Handsome Old Colony Line broadside promoting travel to Martha’s Vineyard and Nantucket

Geo[rge] H. Ellis, Printer, 101 Milk St. Boston, OLD COLONY LINE Via MIIDDLEBORO’ and WOODS HOLL [sic], to OAK BLUFFS MARTHA’S VINEYARD AND NANTUCKET THE FAMOUS SEASIDE RESORTS OF AMERICA.  Boston, June 23, 1877.
Large broadside printed in black and red, 26 ¼”h x 16”w at neat line plus generous margins. Minor soiling, but better than very good.
$4,500

A large, decorative and otherwise unknown broadside touting Old Colony Line service to and Martha’s Vineyard and Nantucket.

The Old Colony Line was operated by the Old Colony Railroad, established in 1844 to develop service between Boston and Plymouth. Through mergers and acquisitions the Railroad grew to dominate southeastern Massachusetts, gaining impetus from the development of Boston’s suburbs, a steamboat link to New York via Fall River, and finally the explosion of tourist travel to Cape Cod and the Islands. In or around 1872 the Railroad inaugurated the Old Colony Line, with rail service to New Bedford and Woods Hole followed by transfer to steamer for those continuing on to Martha’s Vineyard or Nantucket. In 1893 the Old Colony system was acquired in 1893 by the New York, New Haven and Hartford Railroad. Many of its lines remain in use today, and the Old Colony name survives in the Old Colony and Newport Railway, though the ferries to the island are now operated by the Steamship Authority.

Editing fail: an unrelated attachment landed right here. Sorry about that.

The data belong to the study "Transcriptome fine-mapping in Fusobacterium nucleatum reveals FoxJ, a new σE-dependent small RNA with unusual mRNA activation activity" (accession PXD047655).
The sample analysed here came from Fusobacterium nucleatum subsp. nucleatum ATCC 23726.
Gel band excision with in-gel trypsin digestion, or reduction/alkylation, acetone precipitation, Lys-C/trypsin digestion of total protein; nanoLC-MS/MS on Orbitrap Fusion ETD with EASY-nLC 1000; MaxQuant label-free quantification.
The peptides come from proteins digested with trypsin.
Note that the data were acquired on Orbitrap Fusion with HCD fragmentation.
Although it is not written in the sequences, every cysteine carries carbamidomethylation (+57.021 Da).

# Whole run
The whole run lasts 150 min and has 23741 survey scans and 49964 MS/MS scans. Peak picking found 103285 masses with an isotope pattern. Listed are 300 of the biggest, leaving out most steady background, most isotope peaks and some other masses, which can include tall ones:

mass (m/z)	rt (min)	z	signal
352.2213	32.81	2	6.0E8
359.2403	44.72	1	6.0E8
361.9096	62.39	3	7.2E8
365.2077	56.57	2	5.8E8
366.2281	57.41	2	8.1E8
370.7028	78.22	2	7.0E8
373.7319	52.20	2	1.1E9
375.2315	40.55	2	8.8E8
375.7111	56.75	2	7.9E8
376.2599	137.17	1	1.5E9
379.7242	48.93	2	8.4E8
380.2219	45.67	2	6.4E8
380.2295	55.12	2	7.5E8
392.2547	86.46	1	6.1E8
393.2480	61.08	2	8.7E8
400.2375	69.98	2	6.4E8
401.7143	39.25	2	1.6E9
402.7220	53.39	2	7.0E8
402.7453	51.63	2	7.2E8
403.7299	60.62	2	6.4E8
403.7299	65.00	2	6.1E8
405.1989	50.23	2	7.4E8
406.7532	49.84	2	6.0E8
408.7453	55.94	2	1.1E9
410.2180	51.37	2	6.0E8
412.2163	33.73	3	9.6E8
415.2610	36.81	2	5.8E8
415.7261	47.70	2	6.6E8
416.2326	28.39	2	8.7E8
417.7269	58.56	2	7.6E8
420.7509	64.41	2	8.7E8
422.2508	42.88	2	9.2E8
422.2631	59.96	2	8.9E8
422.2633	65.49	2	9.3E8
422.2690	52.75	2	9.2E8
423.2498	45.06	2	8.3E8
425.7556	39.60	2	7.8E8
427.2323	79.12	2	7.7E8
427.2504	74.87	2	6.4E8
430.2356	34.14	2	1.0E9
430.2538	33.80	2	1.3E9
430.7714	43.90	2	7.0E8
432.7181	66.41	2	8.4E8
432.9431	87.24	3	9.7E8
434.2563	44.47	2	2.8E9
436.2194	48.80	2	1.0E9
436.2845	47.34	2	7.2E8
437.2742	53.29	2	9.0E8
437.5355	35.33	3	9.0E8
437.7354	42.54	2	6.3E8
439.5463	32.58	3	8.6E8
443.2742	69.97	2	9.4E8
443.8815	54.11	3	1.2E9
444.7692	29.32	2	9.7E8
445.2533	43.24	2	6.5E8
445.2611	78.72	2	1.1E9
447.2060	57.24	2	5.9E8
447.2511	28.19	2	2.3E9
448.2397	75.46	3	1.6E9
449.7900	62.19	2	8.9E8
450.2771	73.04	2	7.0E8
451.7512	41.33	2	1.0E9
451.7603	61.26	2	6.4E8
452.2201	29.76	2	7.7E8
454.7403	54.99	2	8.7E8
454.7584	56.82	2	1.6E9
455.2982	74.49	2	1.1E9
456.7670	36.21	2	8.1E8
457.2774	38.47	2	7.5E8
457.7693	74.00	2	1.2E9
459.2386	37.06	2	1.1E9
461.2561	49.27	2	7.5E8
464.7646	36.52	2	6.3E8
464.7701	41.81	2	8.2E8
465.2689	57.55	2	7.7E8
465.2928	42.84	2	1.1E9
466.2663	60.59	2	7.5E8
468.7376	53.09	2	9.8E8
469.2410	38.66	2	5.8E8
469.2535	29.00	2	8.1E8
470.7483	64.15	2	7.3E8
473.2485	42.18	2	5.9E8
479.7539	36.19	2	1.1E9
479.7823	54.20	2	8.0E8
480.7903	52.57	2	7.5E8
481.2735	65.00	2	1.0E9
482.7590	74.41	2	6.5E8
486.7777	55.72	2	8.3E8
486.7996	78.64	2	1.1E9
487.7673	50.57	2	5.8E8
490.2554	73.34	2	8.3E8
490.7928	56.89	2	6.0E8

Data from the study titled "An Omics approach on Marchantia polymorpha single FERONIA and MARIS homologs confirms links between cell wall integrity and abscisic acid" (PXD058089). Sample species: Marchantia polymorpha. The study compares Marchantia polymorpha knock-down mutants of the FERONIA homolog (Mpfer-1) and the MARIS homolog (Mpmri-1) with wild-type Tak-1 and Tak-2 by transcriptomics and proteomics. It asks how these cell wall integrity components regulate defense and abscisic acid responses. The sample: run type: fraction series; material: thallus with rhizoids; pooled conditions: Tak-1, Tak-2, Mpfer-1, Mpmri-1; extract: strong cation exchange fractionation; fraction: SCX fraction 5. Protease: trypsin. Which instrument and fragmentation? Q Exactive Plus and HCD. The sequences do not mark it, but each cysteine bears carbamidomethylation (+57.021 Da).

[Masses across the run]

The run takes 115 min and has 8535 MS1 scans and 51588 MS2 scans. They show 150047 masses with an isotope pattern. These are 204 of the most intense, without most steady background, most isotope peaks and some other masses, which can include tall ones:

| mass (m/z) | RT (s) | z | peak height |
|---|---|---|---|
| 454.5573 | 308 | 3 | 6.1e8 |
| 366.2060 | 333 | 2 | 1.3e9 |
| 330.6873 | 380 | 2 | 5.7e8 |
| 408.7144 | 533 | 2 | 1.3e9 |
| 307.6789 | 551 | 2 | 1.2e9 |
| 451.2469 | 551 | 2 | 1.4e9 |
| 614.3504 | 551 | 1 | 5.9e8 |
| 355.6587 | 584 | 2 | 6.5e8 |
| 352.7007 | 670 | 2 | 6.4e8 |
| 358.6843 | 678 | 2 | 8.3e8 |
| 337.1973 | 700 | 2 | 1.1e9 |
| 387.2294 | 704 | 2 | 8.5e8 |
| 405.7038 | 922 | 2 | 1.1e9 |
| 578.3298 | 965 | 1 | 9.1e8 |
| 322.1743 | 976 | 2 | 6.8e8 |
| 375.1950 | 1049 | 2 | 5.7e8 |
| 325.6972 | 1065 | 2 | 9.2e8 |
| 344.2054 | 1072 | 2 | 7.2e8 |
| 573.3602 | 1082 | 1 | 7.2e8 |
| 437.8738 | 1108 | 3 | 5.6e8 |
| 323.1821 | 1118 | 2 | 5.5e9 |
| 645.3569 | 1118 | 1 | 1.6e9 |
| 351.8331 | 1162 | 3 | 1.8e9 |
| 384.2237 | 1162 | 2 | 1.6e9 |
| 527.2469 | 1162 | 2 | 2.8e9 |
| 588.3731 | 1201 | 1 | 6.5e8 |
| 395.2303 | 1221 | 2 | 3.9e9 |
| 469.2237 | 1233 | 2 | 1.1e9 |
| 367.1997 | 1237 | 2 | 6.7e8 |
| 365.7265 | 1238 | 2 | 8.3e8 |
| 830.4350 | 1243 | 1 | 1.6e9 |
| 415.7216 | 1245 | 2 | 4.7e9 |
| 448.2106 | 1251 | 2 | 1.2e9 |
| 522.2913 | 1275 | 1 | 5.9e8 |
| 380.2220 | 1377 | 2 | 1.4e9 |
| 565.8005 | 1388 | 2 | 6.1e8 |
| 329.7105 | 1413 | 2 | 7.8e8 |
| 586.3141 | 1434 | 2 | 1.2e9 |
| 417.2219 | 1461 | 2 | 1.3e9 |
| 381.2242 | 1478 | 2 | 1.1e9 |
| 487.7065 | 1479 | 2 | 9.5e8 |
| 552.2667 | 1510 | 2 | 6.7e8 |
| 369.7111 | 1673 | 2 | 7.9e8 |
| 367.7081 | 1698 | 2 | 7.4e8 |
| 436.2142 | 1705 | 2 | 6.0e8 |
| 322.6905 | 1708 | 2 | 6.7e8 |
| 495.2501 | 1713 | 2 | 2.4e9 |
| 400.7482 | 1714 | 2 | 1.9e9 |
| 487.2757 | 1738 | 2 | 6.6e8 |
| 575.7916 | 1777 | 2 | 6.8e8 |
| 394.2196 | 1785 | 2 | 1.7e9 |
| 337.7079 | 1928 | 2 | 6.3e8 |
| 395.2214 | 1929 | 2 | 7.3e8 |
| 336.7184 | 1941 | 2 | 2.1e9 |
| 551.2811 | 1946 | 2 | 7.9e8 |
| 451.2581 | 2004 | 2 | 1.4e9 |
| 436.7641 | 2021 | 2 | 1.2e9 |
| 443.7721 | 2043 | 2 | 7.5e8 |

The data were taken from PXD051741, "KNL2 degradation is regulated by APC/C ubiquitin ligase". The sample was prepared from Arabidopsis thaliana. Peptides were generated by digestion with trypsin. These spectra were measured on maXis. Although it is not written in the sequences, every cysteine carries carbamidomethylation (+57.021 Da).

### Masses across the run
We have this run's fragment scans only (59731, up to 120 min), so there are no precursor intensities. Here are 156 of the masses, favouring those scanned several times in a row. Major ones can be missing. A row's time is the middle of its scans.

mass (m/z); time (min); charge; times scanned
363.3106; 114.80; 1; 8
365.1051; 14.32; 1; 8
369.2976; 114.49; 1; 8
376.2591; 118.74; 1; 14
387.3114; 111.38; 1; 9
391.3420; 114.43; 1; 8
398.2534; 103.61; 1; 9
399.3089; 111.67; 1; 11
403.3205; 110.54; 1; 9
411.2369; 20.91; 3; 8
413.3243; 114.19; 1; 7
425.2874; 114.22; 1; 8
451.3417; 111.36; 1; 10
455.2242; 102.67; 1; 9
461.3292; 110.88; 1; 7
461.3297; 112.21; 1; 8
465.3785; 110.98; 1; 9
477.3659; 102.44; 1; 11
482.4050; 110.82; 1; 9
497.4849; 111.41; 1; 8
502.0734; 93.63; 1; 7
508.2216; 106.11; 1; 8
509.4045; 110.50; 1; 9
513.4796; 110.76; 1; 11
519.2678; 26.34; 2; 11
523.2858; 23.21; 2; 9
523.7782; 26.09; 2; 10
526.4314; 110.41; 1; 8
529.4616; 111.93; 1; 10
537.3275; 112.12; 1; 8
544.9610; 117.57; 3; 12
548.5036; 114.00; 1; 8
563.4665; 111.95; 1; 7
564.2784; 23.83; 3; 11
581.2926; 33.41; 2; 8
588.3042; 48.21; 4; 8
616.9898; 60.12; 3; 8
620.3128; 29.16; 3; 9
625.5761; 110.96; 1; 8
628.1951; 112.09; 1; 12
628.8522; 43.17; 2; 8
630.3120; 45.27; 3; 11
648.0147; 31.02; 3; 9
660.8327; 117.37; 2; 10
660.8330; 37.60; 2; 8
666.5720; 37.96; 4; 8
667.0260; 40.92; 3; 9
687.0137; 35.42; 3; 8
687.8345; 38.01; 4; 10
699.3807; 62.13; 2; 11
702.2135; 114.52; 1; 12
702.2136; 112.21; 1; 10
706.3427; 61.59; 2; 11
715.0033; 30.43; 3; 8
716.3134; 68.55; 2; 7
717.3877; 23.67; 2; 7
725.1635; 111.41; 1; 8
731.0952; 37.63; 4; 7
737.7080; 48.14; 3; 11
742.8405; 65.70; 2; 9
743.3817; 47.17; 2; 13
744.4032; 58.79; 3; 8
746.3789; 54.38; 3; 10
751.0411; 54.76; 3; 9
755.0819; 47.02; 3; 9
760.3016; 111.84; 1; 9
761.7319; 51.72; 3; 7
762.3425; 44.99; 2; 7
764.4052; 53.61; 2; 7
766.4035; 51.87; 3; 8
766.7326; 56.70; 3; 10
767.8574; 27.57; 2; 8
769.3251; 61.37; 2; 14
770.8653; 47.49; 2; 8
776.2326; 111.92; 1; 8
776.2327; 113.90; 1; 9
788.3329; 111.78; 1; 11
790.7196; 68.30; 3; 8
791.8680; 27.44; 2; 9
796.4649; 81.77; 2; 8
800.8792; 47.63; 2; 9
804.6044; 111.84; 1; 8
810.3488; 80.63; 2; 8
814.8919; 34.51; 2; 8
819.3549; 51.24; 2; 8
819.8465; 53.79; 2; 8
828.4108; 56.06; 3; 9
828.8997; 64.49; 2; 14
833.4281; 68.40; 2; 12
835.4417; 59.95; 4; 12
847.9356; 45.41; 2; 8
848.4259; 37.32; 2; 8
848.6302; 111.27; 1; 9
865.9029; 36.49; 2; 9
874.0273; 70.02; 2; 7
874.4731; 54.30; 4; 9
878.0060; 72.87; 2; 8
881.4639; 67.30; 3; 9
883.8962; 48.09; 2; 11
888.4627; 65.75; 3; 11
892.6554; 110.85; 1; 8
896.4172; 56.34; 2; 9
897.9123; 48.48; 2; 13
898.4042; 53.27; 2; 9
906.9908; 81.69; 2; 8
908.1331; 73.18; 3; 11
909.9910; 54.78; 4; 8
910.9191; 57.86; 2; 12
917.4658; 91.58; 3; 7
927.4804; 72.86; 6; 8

This broadside was published in June 1877 to promote Summer service by rail from Taunton, Massachusetts and Providence, Rhode Island to “Woods Holl”, from thence connecting with Oak Bluffs and Nantucket via the steamers River Queen and Island Home. From Oak Bluffs travelers could use the Martha’s Vineyard Railroad (opened 1874) to connect with Edgartown and Katama. The broadside is illustrated by a wood-engraved view, signed by Samuel Smith Kilburn, of an Old Colony train meeting the Island Home at a wharf, along with a map of southern New England depicting rail and steamer routes to the Cape and Islands from New York, Newport and Boston.

The broadside’s considerable size, the two-color printing, the variety of headline type, the illustrations and the ornamental border all combine to make this a spectacular display piece.

References
Not in OCLC, though I find one example—trimmed and badly faded—at the Huntington.